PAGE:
With tool theft rife up and down the country, we’re looking at how criminals are able to gain access to vans so quickly and easily.
Some people are claiming that a skeleton key, available for only £20 online, might be to blame for thousands of van break-ins across the UK.
What is the skeleton key used for?
The key, which can be found on many of the main online marketplaces, is marketed as a locksmith’s tool. However, many people are drawing links to this product and the rise in van break-ins where no damage is done to the vehicle’s locks or bodywork.
Many people in the industry are slamming websites like Amazon and eBay, calling for the tools to be regulated to reduce the chance of them falling into the hands of criminals.
Steffan George from the Master Locksmiths Association said: “These are legitimate locksmiths tools, but they shouldn’t be available to everyone.
“We would welcome a restriction of their sale.”
Surge in tool theft
Along with a rise in the number of thefts taking place, Simply Business also witnessed “a 40 per cent growth in the average value of claims, suggesting thieves are taking more when they do break in.”
And it’s not just the skeleton key you need to look out for, the “peel and steal”, or “peek and seek” method has also been on the rise in recent years. The technique sees criminals bend the tops of van doors down like they’re opening a sardine can before reaching in to swipe the expensive kit inside.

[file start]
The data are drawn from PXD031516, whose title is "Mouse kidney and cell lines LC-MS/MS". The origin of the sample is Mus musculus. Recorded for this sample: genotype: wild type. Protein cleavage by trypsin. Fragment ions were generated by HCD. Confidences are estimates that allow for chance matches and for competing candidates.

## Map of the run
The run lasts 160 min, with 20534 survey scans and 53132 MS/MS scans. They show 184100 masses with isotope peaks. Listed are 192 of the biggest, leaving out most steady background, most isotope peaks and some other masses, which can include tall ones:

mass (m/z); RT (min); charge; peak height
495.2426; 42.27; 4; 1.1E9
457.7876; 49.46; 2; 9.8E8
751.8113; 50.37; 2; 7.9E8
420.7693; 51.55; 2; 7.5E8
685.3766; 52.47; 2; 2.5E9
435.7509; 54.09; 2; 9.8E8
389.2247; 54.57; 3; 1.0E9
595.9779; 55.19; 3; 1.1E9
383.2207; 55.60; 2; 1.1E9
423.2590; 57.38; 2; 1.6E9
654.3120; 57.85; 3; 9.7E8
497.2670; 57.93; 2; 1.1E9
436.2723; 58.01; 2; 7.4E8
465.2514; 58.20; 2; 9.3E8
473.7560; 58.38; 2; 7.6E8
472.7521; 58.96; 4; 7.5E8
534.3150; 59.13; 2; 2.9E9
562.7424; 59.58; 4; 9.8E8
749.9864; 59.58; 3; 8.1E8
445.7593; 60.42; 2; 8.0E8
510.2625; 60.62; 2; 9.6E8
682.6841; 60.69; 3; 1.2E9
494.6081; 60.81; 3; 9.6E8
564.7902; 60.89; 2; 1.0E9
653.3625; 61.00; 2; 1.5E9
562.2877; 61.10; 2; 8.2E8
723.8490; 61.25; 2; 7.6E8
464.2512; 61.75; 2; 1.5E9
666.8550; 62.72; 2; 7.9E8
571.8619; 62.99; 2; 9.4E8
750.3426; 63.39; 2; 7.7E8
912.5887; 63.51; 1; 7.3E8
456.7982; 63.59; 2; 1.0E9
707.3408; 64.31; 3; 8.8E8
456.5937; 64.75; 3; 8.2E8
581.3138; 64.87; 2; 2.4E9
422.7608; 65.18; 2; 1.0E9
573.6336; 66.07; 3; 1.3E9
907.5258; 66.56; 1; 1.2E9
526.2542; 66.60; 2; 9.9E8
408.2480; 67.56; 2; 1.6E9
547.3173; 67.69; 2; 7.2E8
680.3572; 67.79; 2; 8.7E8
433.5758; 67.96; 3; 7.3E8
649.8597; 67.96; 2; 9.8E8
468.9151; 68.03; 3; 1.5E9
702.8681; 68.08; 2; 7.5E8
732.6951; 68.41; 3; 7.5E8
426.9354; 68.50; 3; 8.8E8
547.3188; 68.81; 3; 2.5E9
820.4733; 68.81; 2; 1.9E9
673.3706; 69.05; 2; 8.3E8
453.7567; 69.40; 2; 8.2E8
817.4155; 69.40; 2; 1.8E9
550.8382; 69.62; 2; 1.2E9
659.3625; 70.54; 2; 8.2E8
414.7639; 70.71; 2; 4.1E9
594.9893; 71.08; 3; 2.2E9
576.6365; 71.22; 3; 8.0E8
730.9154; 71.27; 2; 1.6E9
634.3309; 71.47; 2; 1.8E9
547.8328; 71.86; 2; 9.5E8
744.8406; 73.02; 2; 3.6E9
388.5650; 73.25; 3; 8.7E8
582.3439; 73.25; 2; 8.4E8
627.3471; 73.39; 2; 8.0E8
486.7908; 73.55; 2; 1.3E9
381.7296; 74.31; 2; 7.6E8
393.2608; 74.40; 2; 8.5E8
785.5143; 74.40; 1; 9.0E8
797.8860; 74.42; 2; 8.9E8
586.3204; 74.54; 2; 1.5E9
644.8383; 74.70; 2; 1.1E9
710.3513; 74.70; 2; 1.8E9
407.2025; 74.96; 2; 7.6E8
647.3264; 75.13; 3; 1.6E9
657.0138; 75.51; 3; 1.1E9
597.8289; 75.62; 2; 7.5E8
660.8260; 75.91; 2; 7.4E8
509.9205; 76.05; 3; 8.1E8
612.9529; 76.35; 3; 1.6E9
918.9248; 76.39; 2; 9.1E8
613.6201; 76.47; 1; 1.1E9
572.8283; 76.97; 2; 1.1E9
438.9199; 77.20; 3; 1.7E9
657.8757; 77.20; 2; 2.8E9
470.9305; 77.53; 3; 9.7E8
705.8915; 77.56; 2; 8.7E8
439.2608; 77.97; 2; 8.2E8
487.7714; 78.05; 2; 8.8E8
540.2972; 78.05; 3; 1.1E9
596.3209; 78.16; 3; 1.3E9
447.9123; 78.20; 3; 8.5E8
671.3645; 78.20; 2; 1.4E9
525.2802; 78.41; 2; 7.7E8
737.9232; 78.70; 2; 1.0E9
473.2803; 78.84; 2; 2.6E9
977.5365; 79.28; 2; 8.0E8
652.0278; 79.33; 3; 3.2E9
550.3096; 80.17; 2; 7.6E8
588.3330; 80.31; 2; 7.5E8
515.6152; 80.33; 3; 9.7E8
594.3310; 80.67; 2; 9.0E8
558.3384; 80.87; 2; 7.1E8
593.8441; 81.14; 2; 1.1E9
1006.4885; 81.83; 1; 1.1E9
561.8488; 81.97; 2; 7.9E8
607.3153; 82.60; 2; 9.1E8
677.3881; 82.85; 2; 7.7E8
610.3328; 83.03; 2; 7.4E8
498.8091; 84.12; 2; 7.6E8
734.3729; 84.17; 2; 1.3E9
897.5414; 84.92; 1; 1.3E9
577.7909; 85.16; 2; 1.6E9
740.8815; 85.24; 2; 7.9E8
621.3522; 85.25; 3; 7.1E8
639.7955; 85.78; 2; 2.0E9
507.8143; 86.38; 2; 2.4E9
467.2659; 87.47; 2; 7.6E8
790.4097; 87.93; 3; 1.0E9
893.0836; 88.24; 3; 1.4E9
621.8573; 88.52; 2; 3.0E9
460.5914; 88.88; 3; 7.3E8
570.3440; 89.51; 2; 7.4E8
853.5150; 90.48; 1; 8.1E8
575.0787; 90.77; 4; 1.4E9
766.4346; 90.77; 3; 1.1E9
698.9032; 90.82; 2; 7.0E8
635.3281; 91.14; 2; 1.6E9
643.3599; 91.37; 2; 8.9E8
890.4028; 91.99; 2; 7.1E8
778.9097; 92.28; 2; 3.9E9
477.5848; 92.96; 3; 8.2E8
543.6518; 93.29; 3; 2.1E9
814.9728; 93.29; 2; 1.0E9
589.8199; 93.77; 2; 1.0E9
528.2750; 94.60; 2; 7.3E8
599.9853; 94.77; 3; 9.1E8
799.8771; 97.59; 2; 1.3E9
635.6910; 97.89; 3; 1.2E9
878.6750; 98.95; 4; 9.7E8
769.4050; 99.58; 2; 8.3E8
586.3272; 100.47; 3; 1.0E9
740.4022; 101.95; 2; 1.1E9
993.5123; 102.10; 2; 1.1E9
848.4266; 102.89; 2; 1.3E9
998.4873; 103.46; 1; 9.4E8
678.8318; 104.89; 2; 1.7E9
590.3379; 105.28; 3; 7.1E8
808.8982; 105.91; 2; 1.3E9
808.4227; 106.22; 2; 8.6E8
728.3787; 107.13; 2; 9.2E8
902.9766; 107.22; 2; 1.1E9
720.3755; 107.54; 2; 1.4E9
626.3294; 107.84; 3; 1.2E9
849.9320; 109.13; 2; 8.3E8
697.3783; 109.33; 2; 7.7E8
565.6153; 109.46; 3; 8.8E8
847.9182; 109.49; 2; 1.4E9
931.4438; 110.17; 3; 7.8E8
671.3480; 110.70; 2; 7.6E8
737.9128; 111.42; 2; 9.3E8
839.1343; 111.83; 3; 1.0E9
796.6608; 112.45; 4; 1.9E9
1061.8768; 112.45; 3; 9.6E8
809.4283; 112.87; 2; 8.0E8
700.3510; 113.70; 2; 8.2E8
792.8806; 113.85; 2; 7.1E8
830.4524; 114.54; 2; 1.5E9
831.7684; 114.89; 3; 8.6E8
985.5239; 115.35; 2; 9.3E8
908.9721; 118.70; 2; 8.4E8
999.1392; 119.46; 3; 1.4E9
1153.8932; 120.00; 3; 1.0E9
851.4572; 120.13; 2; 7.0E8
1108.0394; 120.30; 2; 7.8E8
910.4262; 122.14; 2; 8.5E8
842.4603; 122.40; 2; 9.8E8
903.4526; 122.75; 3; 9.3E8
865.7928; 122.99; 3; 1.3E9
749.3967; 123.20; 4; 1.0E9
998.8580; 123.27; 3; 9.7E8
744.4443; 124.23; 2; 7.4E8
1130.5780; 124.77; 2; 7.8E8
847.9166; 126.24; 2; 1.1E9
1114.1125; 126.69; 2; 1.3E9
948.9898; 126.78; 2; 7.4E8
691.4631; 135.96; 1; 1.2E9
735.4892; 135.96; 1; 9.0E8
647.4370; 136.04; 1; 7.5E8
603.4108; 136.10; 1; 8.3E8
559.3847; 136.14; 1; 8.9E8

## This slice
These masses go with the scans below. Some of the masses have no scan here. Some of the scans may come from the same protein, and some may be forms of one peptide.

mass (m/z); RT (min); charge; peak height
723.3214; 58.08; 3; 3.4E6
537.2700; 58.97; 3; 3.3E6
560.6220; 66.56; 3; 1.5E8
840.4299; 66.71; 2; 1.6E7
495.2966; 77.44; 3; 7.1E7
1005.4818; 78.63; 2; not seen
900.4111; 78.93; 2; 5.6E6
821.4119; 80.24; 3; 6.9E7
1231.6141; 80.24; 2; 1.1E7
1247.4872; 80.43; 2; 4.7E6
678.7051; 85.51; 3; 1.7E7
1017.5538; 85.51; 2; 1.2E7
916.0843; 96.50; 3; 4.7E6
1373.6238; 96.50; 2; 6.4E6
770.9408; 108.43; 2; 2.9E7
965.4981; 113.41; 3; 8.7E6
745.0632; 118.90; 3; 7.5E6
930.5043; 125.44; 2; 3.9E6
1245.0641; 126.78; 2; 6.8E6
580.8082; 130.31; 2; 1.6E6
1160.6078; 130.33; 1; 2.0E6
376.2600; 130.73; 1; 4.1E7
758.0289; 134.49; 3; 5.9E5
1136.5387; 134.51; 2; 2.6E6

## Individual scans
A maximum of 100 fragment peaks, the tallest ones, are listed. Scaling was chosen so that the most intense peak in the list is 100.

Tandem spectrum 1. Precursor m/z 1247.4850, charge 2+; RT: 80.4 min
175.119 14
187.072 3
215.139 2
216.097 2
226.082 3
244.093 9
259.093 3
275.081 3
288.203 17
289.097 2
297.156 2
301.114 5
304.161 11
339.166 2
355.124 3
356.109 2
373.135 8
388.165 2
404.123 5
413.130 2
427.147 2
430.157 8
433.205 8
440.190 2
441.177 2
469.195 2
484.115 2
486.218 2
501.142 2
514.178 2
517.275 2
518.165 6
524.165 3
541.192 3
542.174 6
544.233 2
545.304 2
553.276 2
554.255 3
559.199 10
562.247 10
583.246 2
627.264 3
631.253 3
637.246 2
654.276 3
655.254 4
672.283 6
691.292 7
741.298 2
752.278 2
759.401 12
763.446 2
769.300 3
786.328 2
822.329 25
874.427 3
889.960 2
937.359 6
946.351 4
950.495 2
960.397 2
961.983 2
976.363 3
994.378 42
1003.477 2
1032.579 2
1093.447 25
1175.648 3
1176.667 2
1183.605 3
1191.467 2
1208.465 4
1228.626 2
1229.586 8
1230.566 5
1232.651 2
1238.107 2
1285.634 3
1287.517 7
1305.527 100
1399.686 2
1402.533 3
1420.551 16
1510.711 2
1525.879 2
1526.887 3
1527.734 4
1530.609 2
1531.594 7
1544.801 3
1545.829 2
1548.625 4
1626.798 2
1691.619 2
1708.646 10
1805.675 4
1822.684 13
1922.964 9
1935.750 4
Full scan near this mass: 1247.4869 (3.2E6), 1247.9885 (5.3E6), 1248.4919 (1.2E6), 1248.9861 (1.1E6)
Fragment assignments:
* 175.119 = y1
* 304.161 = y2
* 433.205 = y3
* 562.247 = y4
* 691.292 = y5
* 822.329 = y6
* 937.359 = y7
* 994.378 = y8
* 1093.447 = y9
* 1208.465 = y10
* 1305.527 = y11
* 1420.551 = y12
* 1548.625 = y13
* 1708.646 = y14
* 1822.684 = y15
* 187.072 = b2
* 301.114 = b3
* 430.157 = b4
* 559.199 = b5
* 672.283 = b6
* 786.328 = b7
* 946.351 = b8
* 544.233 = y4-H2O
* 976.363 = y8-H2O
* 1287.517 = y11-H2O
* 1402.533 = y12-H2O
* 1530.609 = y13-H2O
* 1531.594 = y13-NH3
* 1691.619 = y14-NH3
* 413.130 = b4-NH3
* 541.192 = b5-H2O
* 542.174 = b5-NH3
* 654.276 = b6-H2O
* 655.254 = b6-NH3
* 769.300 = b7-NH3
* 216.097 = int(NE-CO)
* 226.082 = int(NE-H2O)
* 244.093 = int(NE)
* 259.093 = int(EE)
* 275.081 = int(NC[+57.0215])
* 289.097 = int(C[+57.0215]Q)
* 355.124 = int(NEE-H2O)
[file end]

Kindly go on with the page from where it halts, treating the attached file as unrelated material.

What can you do to prevent tool theft?
The best thing to do to prevent the use of skeleton keys, and many other methods of van break-ins, is to get aftermarket locks fitted to your vehicle. Replacing the factory-fitted locks will instantly render the thief’s skeleton key useless, while adding high-level deadlocks will prevent the doors being bent down.
Deadlocks need to be manually locked using the corresponding key, whereas Slamlocks lock automatically when the vehicle’s doors are shut, making them perfect for multi-drop delivery drivers.
For free, impartial advice on upgrading your van’s security, call 0333 200 7244 or email firstname.lastname@example.org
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